Clinton and Trump attempt to sway voters in last days of campaign

With three days left before Americans go to the polls, both Hillary Clinton and Donald Trump make their final pitches in crucial swing states as to why they should be elected to the White House.

Photo by: Reuters
Photo by: Reuters

Forecasts based on polling averages still give the 69-year-old Democrat Hillary Clinton (right) an edge over the 70-year-old Republican property mogul Donald Trump (left) ahead of Tuesday's vote.

Democrat Hillary Clinton and Republican Donald Trump headed into a fierce final weekend of campaigning for the White House on Friday, with Clinton praising the latest US jobs report and Trump dismissing it as a fraudulent disaster.

Clinton narrowly leads Trump by five percentage points, according to a Reuters/Ipsos tracking poll released on Friday, maintaining her advantage in the national survey even as the race tightens in several crucial swing states.

With three days left until elections, both candidates headed to the American rust belt where blue-collar voters that were once reliable Democrats may be tempted by Trump’s protectionist promise to repatriate jobs from Mexico and China.

Clinton wrapped up her day of campaigning with a night-time concert in Cleveland. She was introduced with a show-stopping set by rapper Jay-Z and his even more famous wife Beyonce. They sang songs of emancipation and empowerment wearing a version of Clinton's trademark pantsuit. 

Jay-Z and Beyonce performed at a Get Out The Vote concert in support of Hillary Clinton at Wolstein Center in Cleveland, Ohio. They were joined by rappers Big Sean, Chance the Rapper, and J. Cole. (AFP)

"We have unfinished work to do, more barriers to break, and with your help, a glass ceiling to crack once and for all," Clinton said to loud cheers at the concert.

At his final rally of the day in Pennsylvania, Trump mocked Clinton for her celebrity supporters.

"We're gonna win Pennsylvania big," he said. "And by the way, I didn't have to bring J-Lo or Jay-Z. I'm here all by myself," he added.

Earlier in the day at a rally in Pittsburgh, Clinton cited the government's latest jobs report as evidence of the economy's strength. The report showed higher wages for workers as well as the creation of 161,000 jobs in October and a dip in the unemployment rate to 4.9 percent from 5 percent.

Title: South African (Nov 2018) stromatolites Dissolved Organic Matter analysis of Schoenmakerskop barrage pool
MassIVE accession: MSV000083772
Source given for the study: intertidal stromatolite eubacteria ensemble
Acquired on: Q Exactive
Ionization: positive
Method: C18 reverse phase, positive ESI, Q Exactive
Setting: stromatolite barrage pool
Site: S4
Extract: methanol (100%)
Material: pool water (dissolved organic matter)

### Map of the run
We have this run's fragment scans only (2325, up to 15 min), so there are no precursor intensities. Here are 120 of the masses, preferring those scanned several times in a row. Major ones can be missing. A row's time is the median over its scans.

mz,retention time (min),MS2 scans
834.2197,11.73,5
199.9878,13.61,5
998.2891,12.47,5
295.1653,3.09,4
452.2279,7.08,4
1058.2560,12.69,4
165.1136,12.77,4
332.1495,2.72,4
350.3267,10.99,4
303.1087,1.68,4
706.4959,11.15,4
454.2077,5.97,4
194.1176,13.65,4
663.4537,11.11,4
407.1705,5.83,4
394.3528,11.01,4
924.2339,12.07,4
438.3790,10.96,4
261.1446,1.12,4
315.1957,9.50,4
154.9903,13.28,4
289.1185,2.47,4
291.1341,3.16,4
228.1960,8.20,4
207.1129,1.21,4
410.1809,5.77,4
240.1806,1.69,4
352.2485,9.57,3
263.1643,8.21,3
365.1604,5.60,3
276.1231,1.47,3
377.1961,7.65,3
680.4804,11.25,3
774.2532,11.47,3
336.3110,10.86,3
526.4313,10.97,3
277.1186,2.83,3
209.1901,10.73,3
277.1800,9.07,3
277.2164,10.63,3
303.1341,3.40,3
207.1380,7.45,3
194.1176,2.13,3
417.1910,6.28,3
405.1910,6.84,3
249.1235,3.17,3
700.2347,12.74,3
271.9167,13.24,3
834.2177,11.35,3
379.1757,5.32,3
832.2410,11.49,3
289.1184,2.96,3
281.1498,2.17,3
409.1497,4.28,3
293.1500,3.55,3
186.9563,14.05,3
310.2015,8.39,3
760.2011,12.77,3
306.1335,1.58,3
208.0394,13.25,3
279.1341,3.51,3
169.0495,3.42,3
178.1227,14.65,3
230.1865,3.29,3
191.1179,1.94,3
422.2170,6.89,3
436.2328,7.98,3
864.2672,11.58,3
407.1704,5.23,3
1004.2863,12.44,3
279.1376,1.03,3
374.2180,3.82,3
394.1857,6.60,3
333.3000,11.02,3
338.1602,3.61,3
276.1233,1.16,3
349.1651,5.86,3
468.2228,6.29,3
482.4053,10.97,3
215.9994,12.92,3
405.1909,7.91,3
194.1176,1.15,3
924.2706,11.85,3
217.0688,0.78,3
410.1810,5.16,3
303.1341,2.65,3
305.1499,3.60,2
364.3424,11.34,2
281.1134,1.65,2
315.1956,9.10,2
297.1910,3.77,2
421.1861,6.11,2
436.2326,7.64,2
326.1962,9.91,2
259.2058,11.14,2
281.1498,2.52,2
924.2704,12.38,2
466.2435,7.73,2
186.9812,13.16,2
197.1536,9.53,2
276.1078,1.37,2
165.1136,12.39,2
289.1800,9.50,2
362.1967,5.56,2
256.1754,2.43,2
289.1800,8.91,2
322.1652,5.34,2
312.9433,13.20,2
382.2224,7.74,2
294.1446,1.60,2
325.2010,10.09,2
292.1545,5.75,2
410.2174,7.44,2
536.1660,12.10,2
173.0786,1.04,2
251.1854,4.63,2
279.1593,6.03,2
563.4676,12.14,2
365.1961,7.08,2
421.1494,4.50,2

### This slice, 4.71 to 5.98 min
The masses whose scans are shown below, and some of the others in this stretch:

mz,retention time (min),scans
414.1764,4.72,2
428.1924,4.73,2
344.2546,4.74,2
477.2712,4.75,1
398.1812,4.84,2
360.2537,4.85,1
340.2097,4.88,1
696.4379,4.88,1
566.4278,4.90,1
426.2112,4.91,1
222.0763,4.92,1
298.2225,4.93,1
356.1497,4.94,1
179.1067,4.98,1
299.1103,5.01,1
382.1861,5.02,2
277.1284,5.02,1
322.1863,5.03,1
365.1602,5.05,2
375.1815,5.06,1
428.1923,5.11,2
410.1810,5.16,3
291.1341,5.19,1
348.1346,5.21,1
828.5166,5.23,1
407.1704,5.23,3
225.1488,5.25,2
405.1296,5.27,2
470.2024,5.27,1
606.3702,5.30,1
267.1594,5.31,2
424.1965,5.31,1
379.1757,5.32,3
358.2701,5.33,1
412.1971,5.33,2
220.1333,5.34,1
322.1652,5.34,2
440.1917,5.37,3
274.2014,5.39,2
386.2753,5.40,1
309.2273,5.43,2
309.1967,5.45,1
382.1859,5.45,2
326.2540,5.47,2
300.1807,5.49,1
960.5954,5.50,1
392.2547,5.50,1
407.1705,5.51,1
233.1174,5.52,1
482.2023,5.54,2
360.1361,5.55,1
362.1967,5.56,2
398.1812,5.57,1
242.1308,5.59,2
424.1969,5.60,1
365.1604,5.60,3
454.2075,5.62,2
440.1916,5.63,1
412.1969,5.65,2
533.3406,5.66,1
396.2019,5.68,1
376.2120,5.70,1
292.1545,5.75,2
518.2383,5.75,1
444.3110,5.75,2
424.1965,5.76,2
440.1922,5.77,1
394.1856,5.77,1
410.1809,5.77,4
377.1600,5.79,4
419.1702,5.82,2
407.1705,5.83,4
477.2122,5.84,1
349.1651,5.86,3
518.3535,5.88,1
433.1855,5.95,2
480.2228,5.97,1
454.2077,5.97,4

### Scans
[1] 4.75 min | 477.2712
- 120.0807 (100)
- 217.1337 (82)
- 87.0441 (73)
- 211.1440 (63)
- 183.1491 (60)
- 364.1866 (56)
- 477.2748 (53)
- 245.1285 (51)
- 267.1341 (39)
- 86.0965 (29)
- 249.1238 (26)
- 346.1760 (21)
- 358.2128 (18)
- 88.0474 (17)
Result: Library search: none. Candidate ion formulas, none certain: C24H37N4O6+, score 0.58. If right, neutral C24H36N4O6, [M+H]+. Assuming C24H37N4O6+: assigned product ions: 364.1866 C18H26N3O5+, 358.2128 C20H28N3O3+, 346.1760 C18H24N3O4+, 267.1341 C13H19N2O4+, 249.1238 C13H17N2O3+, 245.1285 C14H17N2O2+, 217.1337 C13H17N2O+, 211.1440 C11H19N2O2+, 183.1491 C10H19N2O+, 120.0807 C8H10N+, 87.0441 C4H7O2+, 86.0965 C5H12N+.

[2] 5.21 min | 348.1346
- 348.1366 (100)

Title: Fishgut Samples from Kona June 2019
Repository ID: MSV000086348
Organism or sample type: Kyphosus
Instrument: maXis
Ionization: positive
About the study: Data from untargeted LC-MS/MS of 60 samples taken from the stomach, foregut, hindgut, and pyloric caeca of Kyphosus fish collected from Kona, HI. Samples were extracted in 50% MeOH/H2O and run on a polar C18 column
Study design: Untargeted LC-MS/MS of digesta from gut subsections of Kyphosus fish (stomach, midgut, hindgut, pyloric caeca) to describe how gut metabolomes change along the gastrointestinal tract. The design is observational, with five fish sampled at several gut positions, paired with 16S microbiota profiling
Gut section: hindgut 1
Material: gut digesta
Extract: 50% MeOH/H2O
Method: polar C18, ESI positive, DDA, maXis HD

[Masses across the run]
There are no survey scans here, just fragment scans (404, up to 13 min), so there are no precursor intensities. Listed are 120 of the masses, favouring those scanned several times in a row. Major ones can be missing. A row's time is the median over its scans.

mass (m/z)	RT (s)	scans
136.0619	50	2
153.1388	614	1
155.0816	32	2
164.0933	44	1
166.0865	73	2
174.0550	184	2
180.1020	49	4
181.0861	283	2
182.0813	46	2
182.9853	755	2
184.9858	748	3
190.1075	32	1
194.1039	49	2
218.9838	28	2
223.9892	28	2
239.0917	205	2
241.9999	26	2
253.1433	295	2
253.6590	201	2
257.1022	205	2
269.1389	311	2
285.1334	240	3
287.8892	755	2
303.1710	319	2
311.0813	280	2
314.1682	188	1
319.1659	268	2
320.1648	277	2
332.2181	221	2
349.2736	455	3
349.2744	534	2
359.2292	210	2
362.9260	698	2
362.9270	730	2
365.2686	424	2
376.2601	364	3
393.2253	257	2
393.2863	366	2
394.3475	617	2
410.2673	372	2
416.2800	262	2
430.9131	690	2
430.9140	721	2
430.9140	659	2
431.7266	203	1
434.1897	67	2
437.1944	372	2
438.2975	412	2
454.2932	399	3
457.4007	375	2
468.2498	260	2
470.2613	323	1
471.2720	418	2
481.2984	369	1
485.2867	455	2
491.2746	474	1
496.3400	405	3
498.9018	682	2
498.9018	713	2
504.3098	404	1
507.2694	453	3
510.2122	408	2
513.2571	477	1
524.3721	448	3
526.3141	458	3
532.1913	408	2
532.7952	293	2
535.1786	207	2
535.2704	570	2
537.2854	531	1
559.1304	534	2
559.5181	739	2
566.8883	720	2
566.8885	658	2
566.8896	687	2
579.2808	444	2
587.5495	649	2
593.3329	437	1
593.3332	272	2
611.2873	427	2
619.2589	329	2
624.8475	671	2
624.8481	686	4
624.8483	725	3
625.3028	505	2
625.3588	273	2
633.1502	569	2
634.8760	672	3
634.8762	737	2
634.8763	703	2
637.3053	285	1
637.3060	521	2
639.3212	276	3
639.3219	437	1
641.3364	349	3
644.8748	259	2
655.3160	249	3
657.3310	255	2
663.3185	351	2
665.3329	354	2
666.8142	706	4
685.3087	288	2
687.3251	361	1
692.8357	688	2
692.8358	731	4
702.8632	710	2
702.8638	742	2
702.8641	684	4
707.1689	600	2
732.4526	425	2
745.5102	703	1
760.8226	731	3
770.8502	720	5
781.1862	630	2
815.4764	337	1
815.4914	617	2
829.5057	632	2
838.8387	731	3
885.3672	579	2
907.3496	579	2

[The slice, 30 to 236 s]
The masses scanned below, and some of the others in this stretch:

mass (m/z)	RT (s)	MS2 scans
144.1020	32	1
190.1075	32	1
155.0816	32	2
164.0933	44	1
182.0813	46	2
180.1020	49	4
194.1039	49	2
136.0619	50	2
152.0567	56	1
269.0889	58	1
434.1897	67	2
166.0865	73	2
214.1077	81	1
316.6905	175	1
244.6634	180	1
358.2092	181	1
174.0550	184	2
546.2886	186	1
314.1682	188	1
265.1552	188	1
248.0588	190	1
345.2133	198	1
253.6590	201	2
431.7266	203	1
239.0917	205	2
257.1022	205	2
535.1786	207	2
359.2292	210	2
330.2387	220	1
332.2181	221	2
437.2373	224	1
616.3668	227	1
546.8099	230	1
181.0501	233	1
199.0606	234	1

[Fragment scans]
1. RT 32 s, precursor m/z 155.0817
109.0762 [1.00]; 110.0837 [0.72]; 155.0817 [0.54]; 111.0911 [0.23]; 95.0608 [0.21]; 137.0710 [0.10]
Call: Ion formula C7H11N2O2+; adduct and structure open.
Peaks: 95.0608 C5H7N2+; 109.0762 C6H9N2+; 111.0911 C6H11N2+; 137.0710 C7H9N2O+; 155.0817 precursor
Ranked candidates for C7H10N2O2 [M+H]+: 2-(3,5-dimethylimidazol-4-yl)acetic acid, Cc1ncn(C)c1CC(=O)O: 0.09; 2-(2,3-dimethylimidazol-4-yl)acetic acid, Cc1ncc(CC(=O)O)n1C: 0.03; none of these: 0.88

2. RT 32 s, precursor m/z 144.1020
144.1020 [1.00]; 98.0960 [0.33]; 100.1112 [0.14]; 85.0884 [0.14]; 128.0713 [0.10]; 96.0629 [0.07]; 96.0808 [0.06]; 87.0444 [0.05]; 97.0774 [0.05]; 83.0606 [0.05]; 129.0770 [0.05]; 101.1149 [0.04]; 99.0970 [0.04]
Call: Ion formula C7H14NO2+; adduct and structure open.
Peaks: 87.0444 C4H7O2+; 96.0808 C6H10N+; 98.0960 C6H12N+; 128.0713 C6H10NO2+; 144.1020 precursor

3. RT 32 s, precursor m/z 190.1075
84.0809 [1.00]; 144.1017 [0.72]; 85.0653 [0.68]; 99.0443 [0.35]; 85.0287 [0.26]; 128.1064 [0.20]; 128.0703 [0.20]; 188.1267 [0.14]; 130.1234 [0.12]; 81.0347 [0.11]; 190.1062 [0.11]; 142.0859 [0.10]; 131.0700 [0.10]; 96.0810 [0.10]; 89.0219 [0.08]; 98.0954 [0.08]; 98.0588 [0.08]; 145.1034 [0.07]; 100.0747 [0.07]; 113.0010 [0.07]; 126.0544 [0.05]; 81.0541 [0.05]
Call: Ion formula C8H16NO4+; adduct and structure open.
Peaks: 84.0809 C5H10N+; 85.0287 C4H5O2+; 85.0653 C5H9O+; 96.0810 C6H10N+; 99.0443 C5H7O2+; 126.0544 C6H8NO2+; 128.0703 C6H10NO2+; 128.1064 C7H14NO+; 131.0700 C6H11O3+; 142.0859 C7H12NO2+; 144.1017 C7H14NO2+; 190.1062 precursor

"I believe our economy is poised to really take off and thrive," Clinton told the gathering, after being introduced by billionaire investor Mark Cuban. "When the middle class thrives, America thrives."

Republican candidate Donald Trump was in Hershey, Pennsylvania, using his popularity with the white, male working class to try to persuade Democrat-leaning voters to his side. (AFP)

Trump disputed Clinton's rosy view, telling a crowd in New Hampshire that the jobs report was "an absolute disaster" and was skewed by the large number of people who have stopped looking for jobs and are no longer in the labour market.

"Nobody believes the numbers anyway. The numbers they put out are phony," he said, referring to the figures released by the US Department of Labor.

Tightening polls

The economy and the candidates' competing visions for the future could be critical in swaying voters in ailing Rust Belt states like Ohio, Pennsylvania and Michigan.

Both candidates made stops in Ohio and Pennsylvania on Friday, with Trump adding a stop in New Hampshire and Clinton adding one in Michigan. Each of those states is key in the state-by-state quest for the 270 electoral votes needed to win the White House.

The two candidates are now tied in Florida and North Carolina, and Clinton's lead in Michigan has narrowed so much that the state is too close to call. Ohio remains a dead heat, and Clinton has a slight lead in Pennsylvania.

Both candidates continue to paint a dire scenario of life in the United States if their opponent captures the White House.

Trump said the FBI's fresh examination of emails that may be related to Clinton's use of a private email server for government work while she was secretary of state could lead to "a constitutional crisis."

"Aren't we tired of all this stuff?" he asked. "America deserves a government that can go to work on Day One."

Clinton suggested the volatile Trump, who has feuded with and insulted a wide array of people and groups including Muslims, Mexican immigrants and women, was too unpredictable to trust.

"Think about what it would mean to entrust the nuclear codes to someone with very thin skin who lashes out at anyone who insults him," she said.

TRTWorld and agencies